At TheMoneyIllusion, commenter Jeff recently argued:

A common sense objection JSP [Joe SixPack] might make would be to ask for proof that authorities even *can* “stabilize” any of the quantities they talk about targeting. Isn’t it possible that a large economic system is simply too complex to “stabilize” in such a fashion? Has it ever really been demonstrated in all of history, excepting brief interludes supported by fortuitous tailwinds? Potentially, with a lot of effort, you could perhaps stabilize one dimension, one specific quantity, but not without creating such large stresses in other dimensions that you risk ripping apart the entire machine (a la American flight 587:

I can see why people might say this, but I think it’s wrong.  It’s true that I’ve suggested that NGDP targeting would help to stabilize the economy.  But I bet you could find people who believe that a gold standard would provide for a more stable economy.  That doesn’t mean they favor using monetary policy to directly stabilize the real economy.  Rather, they think that pegging the price of gold at a fixed amount would indirectly help to provide an environment more conducive to overall economic stability.

I certainly don’t favor trying to stabilize the real economy in the way a communist regime might have attempted with a 5-year plan.  Rather I favor stabilizing the value of money, in the hope that this indirectly leads to a more stable real economy.

Instead of pegging the price of gold at a fixed amount, I favor pegging the price of NGDP future contracts at a specific amount.  In both cases monetary policy is merely trying to stabilize money in terms of one asset price, not trying to micromanage an entire complex economy.

In the same comment section, commenter Alex S. correctly points out that the Keynesians are the ones that propose a complicated policy of macroeconomic stabilization:

In the Keynesian world (in the policy world, this is the lens that both left- and right-leaning policymakers tend to think of the economy through—though they tend to differ on parameters such as effects of tax cuts) first comes RGDP, then PGDP (GDP price level), and then some afterthought called NGDP. You forecast actual and potential RGDP to get the output gap, and plug that into a Phillips Curve to forecast PGDP (inflation). Then, you combine your RGDP and PGDP forecasts to get NGDP that goes into an appendix, if even that. Thus, NGDP and any target applied to it, is intricately dependent on your RGDP and PGDP forecasts, making it difficult for Keynesians to see the relevance of NGDP.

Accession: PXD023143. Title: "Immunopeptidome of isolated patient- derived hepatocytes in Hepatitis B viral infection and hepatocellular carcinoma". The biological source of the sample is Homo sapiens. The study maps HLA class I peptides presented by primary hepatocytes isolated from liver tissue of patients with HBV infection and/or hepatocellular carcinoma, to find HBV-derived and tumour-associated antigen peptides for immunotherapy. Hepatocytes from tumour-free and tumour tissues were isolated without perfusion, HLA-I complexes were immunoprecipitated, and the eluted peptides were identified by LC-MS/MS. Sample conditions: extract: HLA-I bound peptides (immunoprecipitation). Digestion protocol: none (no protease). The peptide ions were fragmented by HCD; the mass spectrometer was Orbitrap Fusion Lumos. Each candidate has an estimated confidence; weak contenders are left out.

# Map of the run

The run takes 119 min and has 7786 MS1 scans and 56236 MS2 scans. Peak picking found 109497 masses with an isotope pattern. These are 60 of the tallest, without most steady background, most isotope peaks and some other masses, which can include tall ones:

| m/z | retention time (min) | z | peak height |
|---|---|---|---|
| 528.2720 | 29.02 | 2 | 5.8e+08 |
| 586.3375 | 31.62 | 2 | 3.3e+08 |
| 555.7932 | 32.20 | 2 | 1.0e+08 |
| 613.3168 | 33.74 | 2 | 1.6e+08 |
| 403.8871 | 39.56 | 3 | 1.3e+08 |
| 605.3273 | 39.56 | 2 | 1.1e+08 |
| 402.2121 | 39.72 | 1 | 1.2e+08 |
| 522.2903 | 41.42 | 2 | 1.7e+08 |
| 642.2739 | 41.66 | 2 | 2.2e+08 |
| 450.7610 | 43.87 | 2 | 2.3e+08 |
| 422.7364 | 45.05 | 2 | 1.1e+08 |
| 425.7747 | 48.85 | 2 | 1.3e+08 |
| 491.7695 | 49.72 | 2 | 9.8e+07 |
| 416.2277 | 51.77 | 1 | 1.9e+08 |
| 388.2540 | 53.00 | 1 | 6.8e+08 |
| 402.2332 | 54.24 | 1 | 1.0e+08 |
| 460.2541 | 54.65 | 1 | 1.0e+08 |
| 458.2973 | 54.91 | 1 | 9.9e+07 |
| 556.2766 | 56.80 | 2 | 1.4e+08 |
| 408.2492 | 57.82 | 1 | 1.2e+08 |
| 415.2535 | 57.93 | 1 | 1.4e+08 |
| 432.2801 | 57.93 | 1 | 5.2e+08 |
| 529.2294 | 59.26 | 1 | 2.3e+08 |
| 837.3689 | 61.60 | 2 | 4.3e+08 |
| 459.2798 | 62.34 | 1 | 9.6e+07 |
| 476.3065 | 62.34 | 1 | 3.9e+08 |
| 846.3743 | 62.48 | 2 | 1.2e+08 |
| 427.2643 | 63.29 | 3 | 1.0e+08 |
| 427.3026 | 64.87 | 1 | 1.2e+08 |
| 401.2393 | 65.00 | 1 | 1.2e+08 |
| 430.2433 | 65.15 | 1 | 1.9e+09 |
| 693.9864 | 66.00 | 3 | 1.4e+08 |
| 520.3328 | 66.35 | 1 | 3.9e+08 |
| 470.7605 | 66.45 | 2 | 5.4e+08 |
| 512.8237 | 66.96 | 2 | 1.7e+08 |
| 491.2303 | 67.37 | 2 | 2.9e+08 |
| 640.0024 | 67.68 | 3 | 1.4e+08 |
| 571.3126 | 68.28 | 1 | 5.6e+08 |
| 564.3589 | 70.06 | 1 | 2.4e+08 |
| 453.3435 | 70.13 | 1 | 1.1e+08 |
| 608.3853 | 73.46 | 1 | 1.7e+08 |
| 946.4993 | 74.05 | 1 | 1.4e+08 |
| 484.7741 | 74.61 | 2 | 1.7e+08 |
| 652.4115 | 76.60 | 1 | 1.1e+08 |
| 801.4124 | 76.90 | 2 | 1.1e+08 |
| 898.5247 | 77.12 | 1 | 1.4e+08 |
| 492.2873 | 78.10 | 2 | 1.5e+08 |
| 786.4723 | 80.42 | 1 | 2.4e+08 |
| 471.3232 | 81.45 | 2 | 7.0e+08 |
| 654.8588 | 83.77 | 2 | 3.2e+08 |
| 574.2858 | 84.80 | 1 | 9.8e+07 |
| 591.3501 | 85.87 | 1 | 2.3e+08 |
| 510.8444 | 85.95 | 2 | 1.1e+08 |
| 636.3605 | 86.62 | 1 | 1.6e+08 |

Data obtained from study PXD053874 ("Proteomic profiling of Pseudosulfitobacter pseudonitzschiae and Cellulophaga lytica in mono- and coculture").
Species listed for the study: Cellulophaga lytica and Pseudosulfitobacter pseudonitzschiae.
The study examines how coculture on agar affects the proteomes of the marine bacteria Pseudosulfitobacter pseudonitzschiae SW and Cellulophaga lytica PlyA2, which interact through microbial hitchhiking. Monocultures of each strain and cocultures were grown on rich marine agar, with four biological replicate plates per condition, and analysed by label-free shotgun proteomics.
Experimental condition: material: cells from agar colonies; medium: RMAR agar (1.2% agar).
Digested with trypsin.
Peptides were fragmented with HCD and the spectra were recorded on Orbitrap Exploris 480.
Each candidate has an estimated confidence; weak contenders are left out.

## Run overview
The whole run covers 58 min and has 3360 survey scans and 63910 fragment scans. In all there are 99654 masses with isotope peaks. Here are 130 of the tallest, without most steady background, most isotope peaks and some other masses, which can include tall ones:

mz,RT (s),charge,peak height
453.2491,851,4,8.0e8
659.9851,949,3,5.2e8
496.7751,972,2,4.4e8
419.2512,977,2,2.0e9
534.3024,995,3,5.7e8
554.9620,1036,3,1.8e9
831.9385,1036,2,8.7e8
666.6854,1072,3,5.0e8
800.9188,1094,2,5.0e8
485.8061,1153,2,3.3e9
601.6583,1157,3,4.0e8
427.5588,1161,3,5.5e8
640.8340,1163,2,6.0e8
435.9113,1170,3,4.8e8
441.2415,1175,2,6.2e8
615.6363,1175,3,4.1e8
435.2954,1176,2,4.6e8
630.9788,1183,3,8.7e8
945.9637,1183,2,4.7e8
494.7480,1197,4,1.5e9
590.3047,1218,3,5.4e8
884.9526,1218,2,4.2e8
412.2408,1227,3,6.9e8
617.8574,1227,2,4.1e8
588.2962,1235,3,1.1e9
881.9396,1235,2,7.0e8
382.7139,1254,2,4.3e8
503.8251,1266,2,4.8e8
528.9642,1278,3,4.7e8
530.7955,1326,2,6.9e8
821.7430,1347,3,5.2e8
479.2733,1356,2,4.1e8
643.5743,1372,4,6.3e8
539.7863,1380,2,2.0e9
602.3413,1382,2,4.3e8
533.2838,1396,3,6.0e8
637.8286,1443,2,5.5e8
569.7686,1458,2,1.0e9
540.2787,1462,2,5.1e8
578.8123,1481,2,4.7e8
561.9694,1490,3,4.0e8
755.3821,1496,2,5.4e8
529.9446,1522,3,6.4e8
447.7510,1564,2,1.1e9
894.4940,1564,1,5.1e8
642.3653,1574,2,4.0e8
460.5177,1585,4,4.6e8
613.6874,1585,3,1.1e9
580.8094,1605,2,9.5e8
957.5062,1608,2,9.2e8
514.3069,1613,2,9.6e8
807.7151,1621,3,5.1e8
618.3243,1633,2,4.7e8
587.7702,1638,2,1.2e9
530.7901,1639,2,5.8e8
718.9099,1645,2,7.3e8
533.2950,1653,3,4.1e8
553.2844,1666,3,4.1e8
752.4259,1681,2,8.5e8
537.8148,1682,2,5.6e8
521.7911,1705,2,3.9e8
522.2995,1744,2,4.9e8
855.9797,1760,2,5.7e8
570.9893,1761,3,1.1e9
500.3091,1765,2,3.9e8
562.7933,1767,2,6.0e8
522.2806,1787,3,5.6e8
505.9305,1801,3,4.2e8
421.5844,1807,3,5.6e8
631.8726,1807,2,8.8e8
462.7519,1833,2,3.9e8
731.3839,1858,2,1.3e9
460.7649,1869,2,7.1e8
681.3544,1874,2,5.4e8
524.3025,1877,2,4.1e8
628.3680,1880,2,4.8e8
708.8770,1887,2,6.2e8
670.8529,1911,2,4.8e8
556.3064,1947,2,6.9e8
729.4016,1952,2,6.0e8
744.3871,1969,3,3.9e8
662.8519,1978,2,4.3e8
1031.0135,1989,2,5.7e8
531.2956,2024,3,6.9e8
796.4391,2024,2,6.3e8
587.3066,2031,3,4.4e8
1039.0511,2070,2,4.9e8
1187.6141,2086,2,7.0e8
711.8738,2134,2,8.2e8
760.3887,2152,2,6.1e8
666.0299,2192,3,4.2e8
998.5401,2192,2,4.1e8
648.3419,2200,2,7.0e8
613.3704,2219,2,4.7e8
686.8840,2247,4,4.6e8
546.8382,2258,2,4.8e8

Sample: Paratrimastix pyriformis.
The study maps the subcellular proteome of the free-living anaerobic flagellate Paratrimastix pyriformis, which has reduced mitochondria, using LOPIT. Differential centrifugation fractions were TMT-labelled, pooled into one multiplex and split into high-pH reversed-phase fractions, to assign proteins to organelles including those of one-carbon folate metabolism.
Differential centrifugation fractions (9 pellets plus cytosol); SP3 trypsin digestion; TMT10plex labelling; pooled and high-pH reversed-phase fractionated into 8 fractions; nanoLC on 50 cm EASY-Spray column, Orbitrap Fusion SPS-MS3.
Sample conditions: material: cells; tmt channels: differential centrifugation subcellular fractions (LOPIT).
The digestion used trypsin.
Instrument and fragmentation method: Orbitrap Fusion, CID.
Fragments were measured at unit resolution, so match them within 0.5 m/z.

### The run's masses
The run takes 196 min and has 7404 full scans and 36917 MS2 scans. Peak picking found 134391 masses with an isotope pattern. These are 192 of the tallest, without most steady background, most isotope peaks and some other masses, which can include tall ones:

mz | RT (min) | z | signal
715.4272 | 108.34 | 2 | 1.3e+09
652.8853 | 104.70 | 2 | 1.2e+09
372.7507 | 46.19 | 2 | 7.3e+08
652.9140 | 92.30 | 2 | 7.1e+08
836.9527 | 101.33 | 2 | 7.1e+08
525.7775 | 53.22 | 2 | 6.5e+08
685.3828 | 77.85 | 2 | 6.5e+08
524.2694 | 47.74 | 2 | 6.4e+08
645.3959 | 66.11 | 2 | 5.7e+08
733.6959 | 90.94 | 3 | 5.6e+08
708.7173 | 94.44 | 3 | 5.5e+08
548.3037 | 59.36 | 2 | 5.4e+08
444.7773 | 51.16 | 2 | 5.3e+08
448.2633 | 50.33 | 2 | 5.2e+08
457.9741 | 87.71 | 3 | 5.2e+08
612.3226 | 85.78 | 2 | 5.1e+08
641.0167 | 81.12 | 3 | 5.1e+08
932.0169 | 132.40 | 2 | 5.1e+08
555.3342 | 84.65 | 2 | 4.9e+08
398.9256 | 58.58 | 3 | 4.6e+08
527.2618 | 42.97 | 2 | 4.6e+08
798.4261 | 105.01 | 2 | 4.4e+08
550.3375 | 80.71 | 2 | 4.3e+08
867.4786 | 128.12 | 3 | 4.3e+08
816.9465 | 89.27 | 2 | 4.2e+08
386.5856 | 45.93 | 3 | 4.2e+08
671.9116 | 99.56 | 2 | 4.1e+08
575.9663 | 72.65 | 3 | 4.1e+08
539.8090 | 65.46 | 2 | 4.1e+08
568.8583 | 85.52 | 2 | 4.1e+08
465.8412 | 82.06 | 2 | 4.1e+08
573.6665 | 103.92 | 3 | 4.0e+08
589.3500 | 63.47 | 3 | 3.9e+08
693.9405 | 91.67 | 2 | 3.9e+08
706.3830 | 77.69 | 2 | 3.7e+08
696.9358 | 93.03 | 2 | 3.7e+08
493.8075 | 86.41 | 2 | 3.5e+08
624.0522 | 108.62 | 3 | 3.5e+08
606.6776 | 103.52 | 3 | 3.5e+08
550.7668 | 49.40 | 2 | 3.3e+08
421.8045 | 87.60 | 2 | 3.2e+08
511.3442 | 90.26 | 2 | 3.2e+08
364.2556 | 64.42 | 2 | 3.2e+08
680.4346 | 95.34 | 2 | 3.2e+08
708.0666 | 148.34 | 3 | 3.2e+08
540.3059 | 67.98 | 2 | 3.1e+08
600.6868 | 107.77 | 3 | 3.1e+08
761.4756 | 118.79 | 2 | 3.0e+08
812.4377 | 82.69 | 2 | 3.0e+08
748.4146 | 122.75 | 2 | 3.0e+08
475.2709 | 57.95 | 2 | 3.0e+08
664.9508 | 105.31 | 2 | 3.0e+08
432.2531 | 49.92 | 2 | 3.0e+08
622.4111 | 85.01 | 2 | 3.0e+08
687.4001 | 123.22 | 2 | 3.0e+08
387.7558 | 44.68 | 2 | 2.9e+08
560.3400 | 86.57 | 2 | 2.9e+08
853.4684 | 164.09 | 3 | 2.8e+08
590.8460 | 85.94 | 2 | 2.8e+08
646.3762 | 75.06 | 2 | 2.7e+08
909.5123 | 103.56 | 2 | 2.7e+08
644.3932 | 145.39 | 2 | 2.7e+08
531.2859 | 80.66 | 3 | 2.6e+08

In the Keynesian world, the interest rate path that is communicated affects the output gap (RGDP against trend RGDP), which then affects inflation (PGDP). In other words, your instrument (interest rate target) comes ahead of your goals because it is your primary way of…wait for it…”communicating the stance of monetary policy.”

This creates a lot of uncertainty about the one thing the Fed actually controls: the expected path of the level of NGDP.

They are the ones guilty of thinking that monetary policy can skillfully control real variables such as real GDP and employment.  I say just control one nominal target, and let the real economy adjust to that nominal equilibrium.

PS.  There is a rumor that I plan to retire tomorrow.  After working almost continually since age 13, I need a break. (I’m almost 67-years old.) But fans of market monetarism should not be discouraged, as not much will actually change.  I’ll still be discussing my ideas in my two blogs, and have a book on monetary policy that will come out later this year.  The main difference is that I’ll no longer collect a nice 6-figure income for working from home.

Seriously, I’d like to thank all of the people that I worked with at the Mercatus Center.  David Beckworth is doing a great job as the monetary policy program director, and I am very optimistic about program’s future.  Also thanks to Pat Horan, who did a great job as program manager, and all of the other talented people involved in the program.